By Robert Burns / Associated Press
WASHINGTON — The Pentagon on Tuesday said it detected “active preparations” by Syria for a chemical weapons attack, giving weight to a White House statement hours earlier that the Syrian government would “pay a heavy price” if it carried out such an attack.
The U.S. accusation and ominous warning marked a further escalation of tensions in a country where the U.S. is using Syria Arab and Kurdish proxy soldiers to combat the Islamic State group in its remaining strongholds, even as Russia and Iran work to prop up President Bashar Assad, who has gained the upper hand in a long civil war.
A Pentagon spokesman, Navy Capt. Jeff Davis, said the U.S. had seen “activity” at Shayrat airfield that “indicated active preparations for chemical weapons use.” That is the same base from which the Syria air force launched an attack in April that the U.S. and others said used lethal chemicals to kill civilians. Syria denied the charge.
Assad’s government and Russia dismissed the White House allegation that Damascus was preparing a new chemical weapons attack. Russian President Vladimir Putin’s spokesman Dmitry Peskov said that “such threats to Syria’s legitimate leaders are unacceptable.” Russia is Assad’s key backer and sided with him when he denied responsibility for a chemical weapons attack that killed dozens of people in Idlib province on April 4.
The U.S. responded to that attack by hitting the airfield with dozens of cruise missiles. In the days following, Defense Secretary Jim Mattis cautioned that the U.S. was prepared to take further action if Syria repeated such chemical weapons use.
A Monday evening statement by White House Press Secretary Sean Spicer said the U.S. had “identified potential preparations for another chemical weapons attack by the Assad regime that would likely result in the mass murder of civilians, including innocent children.”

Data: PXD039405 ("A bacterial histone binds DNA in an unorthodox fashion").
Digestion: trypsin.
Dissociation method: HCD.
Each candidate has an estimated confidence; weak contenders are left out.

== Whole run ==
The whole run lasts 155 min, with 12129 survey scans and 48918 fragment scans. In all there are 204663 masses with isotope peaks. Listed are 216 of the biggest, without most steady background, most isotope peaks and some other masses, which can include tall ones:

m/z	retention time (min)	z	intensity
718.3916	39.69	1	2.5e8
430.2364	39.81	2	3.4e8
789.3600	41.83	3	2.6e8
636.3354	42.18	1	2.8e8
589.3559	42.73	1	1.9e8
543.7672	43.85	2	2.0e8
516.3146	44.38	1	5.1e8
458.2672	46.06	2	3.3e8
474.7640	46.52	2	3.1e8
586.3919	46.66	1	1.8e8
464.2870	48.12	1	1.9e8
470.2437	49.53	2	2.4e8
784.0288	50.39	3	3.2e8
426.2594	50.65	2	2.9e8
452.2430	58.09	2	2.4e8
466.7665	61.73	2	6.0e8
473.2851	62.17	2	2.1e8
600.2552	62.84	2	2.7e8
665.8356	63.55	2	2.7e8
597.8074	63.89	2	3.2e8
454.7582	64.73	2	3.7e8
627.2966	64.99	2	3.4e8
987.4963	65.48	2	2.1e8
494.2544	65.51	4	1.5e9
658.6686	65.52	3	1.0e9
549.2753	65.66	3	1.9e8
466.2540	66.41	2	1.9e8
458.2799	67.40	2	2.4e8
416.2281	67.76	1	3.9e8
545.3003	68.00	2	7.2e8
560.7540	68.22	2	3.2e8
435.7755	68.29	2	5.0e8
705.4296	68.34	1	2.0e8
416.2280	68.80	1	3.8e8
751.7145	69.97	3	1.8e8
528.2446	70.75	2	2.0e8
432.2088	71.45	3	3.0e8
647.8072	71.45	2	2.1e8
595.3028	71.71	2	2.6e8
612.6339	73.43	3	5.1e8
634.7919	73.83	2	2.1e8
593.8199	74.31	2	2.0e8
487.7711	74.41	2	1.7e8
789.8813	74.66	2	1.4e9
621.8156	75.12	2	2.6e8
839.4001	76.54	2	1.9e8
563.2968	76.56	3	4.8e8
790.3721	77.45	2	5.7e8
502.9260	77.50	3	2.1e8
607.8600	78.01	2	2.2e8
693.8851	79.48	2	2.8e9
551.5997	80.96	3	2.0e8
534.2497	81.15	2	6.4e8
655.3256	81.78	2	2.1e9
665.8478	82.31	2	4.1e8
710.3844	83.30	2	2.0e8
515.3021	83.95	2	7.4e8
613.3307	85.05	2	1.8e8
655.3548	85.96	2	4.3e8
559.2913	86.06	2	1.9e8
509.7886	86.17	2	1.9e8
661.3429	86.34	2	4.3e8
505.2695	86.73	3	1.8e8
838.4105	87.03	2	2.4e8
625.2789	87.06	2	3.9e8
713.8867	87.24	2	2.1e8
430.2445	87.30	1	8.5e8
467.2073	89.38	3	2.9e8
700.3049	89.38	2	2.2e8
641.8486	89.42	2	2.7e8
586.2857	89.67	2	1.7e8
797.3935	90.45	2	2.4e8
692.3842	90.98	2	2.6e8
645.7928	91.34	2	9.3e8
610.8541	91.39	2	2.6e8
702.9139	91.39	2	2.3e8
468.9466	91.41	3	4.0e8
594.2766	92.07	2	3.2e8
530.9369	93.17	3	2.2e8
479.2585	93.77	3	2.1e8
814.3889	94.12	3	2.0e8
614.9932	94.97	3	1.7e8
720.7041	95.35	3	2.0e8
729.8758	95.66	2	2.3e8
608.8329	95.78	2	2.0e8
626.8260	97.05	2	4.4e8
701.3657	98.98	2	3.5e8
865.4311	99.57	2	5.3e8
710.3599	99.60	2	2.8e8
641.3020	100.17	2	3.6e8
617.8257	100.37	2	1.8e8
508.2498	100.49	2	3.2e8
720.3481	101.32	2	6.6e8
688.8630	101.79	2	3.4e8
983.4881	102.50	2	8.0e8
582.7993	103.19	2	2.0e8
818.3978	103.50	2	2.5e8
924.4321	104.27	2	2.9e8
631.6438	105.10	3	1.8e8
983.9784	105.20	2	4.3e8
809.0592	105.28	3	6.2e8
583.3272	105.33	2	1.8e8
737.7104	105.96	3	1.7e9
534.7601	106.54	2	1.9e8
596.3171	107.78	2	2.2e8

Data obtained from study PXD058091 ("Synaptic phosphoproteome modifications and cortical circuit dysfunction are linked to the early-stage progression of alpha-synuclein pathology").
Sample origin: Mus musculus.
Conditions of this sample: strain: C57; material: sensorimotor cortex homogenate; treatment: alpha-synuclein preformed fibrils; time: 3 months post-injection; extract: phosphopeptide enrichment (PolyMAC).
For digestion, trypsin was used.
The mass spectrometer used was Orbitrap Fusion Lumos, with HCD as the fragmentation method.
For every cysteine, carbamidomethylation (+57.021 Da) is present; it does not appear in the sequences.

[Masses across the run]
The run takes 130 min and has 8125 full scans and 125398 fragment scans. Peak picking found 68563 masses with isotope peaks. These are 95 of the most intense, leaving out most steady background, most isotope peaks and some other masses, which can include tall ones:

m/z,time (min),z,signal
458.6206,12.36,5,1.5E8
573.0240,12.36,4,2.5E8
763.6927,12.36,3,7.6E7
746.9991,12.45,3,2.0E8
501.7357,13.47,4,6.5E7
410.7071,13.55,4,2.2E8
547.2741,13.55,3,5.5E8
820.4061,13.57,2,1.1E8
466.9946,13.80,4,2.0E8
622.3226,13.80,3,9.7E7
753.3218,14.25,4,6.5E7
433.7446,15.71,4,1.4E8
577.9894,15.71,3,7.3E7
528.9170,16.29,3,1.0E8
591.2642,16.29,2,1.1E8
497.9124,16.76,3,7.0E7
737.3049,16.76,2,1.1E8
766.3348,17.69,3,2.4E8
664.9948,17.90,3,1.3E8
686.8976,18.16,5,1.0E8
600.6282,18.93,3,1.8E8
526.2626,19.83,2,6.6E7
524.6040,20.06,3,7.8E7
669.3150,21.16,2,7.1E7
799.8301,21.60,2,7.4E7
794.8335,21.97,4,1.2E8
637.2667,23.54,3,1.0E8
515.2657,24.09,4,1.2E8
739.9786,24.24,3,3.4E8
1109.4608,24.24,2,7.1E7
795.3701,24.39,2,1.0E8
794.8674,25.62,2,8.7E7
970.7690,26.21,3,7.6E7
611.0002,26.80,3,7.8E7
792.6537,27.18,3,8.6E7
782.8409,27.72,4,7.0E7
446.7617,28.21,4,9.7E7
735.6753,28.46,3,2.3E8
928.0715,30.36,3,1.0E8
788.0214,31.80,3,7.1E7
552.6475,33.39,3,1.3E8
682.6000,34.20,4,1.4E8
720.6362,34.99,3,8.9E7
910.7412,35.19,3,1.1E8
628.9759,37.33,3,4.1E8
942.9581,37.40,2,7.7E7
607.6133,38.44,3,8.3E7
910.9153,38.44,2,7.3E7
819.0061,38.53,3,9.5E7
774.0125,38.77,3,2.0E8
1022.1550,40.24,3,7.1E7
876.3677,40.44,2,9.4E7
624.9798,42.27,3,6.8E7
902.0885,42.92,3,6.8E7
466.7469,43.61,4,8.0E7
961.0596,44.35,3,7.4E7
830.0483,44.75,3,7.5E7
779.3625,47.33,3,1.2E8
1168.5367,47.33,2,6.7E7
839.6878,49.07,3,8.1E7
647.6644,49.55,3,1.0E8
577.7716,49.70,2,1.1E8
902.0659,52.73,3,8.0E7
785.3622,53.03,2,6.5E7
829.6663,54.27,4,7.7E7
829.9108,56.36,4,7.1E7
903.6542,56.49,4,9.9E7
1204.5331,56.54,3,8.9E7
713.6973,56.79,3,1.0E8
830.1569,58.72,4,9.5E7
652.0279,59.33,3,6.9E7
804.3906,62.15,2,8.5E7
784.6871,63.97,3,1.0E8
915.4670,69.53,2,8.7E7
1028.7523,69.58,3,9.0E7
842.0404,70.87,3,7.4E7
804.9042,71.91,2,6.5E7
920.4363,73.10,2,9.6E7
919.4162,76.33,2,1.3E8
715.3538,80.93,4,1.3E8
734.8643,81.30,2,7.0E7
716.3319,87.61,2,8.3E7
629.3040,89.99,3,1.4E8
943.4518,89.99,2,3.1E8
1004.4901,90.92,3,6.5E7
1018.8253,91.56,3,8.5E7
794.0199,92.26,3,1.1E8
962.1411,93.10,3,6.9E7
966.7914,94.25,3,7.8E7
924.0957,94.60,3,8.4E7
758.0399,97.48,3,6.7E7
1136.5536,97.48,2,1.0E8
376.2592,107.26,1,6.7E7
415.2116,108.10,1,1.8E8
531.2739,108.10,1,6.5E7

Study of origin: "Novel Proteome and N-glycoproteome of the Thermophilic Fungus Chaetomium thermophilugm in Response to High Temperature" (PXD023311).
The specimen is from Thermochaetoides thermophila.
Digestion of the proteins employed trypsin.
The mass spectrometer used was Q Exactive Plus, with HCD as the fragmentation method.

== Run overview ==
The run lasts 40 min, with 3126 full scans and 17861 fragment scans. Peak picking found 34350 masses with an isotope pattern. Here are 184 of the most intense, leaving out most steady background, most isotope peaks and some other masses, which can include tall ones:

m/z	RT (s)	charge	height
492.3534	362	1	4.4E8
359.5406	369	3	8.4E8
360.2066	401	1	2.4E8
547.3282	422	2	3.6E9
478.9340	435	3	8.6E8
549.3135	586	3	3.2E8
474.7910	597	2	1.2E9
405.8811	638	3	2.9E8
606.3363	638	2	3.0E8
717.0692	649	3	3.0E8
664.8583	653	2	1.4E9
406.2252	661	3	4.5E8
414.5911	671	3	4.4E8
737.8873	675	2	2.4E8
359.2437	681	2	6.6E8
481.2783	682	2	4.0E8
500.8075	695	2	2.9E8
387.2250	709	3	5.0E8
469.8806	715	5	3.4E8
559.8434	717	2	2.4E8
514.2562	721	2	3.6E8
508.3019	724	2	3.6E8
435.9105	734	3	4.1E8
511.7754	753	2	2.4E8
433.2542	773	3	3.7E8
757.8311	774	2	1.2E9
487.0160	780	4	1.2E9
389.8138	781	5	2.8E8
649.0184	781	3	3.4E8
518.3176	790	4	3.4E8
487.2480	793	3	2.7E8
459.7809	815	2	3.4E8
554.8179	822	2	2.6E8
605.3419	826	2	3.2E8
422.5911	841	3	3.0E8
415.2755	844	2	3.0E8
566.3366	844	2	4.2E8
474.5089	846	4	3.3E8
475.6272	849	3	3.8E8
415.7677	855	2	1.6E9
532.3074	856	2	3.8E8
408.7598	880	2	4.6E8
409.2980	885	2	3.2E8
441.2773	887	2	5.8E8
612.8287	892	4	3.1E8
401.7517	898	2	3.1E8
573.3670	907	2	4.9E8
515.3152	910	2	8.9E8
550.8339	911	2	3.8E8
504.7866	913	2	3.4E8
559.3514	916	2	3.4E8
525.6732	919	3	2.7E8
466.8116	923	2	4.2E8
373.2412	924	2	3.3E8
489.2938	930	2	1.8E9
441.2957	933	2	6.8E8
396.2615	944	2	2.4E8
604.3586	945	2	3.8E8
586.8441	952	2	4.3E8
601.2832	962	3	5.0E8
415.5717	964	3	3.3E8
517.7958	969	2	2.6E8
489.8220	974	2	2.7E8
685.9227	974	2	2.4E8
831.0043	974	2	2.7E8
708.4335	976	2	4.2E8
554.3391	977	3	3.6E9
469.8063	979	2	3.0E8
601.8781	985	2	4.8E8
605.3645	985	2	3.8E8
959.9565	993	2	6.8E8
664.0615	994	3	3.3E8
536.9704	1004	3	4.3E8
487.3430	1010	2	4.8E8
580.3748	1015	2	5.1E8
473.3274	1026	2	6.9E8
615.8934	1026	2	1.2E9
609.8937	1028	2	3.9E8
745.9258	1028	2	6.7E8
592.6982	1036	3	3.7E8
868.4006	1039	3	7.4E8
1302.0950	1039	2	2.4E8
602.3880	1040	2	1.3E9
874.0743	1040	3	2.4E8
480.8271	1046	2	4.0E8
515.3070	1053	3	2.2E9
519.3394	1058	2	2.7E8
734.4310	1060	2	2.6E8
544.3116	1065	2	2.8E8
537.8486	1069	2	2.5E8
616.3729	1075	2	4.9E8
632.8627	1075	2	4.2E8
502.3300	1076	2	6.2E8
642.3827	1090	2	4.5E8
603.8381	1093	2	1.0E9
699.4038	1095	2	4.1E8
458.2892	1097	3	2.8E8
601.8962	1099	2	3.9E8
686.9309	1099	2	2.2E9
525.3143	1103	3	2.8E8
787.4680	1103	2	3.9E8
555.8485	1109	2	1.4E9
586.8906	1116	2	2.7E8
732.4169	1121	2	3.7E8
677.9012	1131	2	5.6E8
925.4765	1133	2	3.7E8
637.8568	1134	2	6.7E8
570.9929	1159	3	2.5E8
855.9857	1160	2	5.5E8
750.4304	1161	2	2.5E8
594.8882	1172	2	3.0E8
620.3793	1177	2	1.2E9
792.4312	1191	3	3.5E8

Spicer said the activities were similar to preparations taken before the April attack, but he provided no evidence or further explanation. The Monday evening statement caught many administration officials by surprise.
Several State Department officials typically involved in coordinating such announcements said they were caught completely off guard by the warning, and it appeared the underlying intelligence information was known only to a small group of senior officials. Typically, the State Department, the Pentagon and U.S. intelligence agencies would all be consulted before the White House issued a declaration sure to ricochet across foreign capitals.
The officials weren’t authorized to discuss national security planning publicly and requested anonymity.
On Tuesday, the deputy White House spokeswoman, Sarah Huckabee Sanders, said “all relevant agencies,” including the Pentagon, State Department and key intelligence agencies, “were involved in the process from the beginning. Anonymous leaks to the contrary are false.”
A non-governmental source with close ties to the White House said the administration had received intelligence that the Syrians were mixing precursor chemicals for a possible sarin gas attack in either the east or south of the country, where government troops and allied forces have faced recent setbacks.
A senior Russian lawmaker dismissed the U.S. warning as “provocation.”
Frants Klintsevich, first deputy chairman of the defense and security committee in the upper chamber of the Russian parliament, accused the United States of “preparing a new attack on the positions of Syrian forces.”
The U.S. strike in April was the first direct American assault on the Syrian government and Trump’s most dramatic military order since becoming president.
Trump said at the time that the chemical attack crossed “many, many lines,” and called on “all civilized nations” to join the U.S. in seeking an end to the carnage in Syria.
Syria denied using chemical weapons. Russia’s Defense Ministry said the toxic agents were released when a Syrian airstrike hit a rebel chemical weapons arsenal and munitions factory.
The U.S. attack on a Syrian air base came after years of heated debate and deliberation in Washington over intervention in the bloody civil war. Chemical weapons have killed hundreds of people since the start of the conflict.
Associated Press writers Jill Colvin, Josh Lederman, Lolita C. Baldor, Vivian Salama and Matthew Lee contributed to this report.